REYKJAVIK: The US and Russian foreign ministers are meeting in Iceland on Wednesday evening to gauge the enormous gulf between the rival powers and confirm a potential summit between presidents Joe Biden and Vladimir Putin.
Statements preceding the face-to-face talks on the sidelines of the Arctic Council meeting in Iceland do not bode well for the de-escalation of tensions that both countries say they want, with relations at their lowest point since the end of the Cold War.
US Secretary of State Antony Blinken seemed to want to make the Arctic — a new geopolitical issue at the heart of the regional meeting Wednesday and Thursday in Reykjavik — a laboratory for cooperation focused on common challenges such as the fight against global warming.
But his Russian counterpart Sergei Lavrov issued a strongly worded warning.
“It has been absolutely clear for everyone for a long time that this is our territory, this is our land,” Lavrov said at a press conference in Moscow on Monday.
The Russian foreign minister at the same time accused Norway of “trying to justify the need for NATO to come into the Arctic”.
He insisted Russian military activity in the region is “absolutely legal”.
The Russian warning inevitably drew a response from Blinken, who on Tuesday stressed that Washington wanted to “avoid a militarisation” of the Arctic.
“We have concerns about some of the increased military activities in the Arctic. That increases the dangers or prospects of accidents,” Blinken said.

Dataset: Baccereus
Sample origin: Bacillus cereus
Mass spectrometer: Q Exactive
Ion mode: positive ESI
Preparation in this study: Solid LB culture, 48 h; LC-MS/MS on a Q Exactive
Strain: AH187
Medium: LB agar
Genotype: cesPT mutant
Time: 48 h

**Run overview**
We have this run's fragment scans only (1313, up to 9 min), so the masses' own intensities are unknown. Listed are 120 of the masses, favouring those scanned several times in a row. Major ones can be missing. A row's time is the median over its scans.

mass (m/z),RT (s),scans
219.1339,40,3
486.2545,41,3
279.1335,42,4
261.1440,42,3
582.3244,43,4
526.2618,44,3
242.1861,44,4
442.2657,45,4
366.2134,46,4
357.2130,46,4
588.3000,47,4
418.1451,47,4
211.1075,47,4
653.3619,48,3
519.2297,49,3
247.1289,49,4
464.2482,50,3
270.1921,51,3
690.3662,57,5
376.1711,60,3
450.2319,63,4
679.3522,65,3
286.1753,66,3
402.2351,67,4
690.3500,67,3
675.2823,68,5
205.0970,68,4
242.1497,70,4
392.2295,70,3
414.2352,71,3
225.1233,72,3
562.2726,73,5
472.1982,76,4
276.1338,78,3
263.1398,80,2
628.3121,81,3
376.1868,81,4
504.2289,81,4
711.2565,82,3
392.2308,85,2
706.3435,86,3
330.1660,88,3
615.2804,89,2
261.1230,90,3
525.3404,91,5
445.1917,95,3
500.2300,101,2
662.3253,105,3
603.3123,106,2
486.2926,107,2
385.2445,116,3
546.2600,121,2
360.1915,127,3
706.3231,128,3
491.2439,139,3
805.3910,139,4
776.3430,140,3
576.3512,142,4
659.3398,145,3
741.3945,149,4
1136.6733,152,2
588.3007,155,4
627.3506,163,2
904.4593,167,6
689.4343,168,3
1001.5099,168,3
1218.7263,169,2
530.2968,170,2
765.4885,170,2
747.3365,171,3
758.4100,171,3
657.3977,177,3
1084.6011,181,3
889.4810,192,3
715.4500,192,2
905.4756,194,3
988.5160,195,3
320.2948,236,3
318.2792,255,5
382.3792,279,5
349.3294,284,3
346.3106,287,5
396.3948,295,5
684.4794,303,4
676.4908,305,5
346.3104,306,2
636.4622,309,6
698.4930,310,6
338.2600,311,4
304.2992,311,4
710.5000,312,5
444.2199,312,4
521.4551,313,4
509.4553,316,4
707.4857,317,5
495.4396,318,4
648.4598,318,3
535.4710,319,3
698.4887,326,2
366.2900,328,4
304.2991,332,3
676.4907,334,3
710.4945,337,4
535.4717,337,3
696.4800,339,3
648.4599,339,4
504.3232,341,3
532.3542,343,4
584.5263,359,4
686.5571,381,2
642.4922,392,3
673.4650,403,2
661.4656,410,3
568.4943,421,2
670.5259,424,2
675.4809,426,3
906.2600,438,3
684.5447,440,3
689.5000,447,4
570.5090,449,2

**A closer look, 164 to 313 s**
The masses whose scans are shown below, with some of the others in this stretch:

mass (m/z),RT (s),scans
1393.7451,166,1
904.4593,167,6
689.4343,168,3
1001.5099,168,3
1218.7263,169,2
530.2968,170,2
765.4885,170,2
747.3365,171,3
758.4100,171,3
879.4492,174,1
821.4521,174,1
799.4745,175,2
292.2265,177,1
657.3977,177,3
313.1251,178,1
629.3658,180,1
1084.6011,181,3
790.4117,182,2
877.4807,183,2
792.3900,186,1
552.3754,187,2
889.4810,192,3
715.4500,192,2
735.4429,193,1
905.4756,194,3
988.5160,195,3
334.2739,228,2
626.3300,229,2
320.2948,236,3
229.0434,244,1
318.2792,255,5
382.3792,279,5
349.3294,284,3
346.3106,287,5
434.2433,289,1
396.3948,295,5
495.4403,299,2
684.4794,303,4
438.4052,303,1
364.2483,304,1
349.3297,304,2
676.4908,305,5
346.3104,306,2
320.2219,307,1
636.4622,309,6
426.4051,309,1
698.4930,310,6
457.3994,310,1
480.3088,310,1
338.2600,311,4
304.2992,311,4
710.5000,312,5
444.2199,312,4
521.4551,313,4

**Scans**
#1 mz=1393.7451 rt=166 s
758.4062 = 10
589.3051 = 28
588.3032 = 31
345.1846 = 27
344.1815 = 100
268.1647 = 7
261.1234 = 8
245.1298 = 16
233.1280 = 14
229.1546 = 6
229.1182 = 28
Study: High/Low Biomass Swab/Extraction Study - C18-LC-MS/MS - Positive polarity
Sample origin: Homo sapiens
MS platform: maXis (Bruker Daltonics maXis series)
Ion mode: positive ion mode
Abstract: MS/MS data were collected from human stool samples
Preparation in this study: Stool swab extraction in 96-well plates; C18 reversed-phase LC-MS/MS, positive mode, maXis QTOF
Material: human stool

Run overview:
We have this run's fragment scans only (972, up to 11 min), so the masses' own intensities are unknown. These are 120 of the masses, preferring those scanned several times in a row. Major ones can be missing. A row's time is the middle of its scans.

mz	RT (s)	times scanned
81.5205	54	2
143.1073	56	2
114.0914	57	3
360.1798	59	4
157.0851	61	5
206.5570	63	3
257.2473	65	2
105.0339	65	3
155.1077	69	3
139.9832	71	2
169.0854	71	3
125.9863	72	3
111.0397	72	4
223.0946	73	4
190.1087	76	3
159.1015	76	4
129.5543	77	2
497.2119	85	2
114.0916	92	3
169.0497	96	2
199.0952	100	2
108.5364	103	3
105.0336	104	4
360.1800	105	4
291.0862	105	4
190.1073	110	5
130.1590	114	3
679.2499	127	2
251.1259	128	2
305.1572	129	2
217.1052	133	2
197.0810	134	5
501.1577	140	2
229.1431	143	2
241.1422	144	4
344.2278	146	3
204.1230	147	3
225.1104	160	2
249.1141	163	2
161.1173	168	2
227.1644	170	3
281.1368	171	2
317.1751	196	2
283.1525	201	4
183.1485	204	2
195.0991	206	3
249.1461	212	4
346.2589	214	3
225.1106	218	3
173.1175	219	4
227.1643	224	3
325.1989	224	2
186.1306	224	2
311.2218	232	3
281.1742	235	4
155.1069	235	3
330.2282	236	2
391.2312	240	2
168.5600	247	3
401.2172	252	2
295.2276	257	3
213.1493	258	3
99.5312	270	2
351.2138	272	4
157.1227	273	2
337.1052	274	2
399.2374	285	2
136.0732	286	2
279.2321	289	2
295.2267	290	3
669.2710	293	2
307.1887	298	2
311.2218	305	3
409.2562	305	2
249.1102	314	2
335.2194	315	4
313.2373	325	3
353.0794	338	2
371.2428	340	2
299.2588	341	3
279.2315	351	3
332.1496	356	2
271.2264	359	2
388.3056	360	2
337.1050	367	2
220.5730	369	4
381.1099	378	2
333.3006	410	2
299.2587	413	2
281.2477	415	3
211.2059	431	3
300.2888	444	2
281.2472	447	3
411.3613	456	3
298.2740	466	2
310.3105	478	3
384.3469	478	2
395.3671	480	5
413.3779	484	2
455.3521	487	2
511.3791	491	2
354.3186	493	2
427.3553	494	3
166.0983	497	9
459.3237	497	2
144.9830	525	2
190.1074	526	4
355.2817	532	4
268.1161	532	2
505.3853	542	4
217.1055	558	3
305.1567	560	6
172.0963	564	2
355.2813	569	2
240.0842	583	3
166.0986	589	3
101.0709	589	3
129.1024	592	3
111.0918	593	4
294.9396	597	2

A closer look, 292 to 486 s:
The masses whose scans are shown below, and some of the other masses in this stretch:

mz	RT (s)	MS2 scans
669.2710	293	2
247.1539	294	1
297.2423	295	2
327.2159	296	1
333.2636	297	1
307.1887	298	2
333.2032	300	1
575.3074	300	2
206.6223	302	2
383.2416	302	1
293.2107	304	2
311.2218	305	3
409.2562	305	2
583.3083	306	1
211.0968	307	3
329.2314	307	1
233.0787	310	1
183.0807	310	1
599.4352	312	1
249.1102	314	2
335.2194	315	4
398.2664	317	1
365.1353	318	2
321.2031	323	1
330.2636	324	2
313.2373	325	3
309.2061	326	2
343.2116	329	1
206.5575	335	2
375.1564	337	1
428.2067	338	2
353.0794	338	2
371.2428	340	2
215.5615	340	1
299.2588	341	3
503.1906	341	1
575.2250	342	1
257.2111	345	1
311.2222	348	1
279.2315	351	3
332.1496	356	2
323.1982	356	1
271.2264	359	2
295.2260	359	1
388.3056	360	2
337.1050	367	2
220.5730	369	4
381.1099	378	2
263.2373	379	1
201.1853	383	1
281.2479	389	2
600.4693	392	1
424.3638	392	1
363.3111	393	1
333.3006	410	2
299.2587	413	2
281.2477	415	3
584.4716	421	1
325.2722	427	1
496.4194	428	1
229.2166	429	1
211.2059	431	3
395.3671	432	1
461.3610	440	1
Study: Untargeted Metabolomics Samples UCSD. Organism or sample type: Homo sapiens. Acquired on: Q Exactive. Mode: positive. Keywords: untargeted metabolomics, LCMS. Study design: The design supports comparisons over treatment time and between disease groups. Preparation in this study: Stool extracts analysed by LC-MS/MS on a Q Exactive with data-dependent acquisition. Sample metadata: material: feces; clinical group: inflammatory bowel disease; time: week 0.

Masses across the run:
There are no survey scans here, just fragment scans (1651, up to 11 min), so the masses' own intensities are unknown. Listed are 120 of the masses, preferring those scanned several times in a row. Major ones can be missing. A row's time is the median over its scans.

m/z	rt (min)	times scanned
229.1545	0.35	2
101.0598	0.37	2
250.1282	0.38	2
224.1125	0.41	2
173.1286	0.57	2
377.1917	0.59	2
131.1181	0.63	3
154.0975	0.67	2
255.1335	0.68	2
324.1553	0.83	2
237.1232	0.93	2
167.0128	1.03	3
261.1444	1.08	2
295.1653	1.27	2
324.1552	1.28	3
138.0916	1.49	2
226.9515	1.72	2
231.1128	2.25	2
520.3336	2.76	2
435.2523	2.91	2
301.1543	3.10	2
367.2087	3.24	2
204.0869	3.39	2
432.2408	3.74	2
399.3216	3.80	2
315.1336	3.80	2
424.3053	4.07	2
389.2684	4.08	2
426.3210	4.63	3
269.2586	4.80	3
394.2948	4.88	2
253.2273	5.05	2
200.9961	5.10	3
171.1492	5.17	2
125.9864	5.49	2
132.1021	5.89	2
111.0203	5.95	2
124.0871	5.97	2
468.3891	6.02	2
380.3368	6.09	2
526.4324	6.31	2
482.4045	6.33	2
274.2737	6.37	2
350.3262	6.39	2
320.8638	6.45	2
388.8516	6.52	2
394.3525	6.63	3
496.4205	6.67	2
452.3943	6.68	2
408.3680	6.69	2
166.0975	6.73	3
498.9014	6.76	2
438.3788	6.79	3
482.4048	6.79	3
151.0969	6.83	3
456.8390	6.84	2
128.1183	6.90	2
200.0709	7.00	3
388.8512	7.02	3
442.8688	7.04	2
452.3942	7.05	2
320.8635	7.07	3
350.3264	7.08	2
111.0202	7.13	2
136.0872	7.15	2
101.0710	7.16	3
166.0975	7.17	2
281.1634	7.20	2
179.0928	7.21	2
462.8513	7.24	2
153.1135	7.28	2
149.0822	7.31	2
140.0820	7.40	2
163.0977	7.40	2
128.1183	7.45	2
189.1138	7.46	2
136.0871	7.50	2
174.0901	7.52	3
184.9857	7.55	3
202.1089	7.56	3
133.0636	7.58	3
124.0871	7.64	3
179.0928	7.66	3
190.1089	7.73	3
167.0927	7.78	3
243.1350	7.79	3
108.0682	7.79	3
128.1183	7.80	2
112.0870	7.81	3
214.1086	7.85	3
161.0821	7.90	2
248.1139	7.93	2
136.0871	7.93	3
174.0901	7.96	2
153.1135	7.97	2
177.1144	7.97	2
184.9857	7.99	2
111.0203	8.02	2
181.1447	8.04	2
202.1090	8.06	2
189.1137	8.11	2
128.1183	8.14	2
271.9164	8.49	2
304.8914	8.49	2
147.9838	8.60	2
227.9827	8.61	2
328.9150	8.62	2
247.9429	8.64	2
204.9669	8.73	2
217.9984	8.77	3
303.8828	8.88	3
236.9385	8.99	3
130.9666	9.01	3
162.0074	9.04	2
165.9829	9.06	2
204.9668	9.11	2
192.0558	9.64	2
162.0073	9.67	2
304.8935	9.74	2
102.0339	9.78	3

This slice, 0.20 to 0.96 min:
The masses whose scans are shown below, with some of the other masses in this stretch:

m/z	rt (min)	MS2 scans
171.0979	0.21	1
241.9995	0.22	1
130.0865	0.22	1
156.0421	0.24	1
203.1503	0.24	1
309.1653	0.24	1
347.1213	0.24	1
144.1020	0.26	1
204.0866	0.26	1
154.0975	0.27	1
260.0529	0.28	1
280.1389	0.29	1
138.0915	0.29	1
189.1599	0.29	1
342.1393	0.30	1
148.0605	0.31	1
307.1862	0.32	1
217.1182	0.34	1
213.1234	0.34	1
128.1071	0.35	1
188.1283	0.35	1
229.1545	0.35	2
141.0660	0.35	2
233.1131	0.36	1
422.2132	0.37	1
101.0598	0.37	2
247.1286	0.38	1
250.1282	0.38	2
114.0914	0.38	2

On Wednesday, during a meeting with his Canadian counterpart Marc Garneau, Blinken stressed his country’s desire “to preserve this region as a place for peaceful cooperation,” on such issues as climate change, science and sustainable development.
Nord Stream 2
The potentially tense sit-down is scheduled for 9:15 pm (2115 GMT) after an opening dinner of the Arctic Council — which brings together the eight countries bordering the region.
Since taking over the White House in January, Biden has taken a strong line against Russia, going as far as describing Putin as a “killer” — in sharp contrast to his predecessor Donald Trump, who was accused of complacency towards the Russian leader.
But there are signs the sides are seeking to appease each other.
Just before the meeting in Reykjavik, Berlin appeared to confirm that the White House had ultimately decided not to sanction the main company involved in the controversial Nord Stream 2 gas pipeline project between Russia and Germany, Nord Stream AG, and its managing director.
“There is a presidential waiver,” German Foreign Minister Heiko Maas said, welcoming it as a conciliatory step.
Sanctions are still planned against some entities, but the Biden administration wants to avoid antagonising Berlin, according to the website Axios and broadcaster CNN.
This decision, if confirmed, would clear a major obstacle for the pipeline to go ahead despite US opposition.
As late as Tuesday, Blinken “emphasised US opposition to the Nord Stream 2 pipeline” in a call with Maas, and reminded Maas of Berlin’s commitment to work with “partners to counter Russian efforts to undermine our collective security,” according to the US State Department.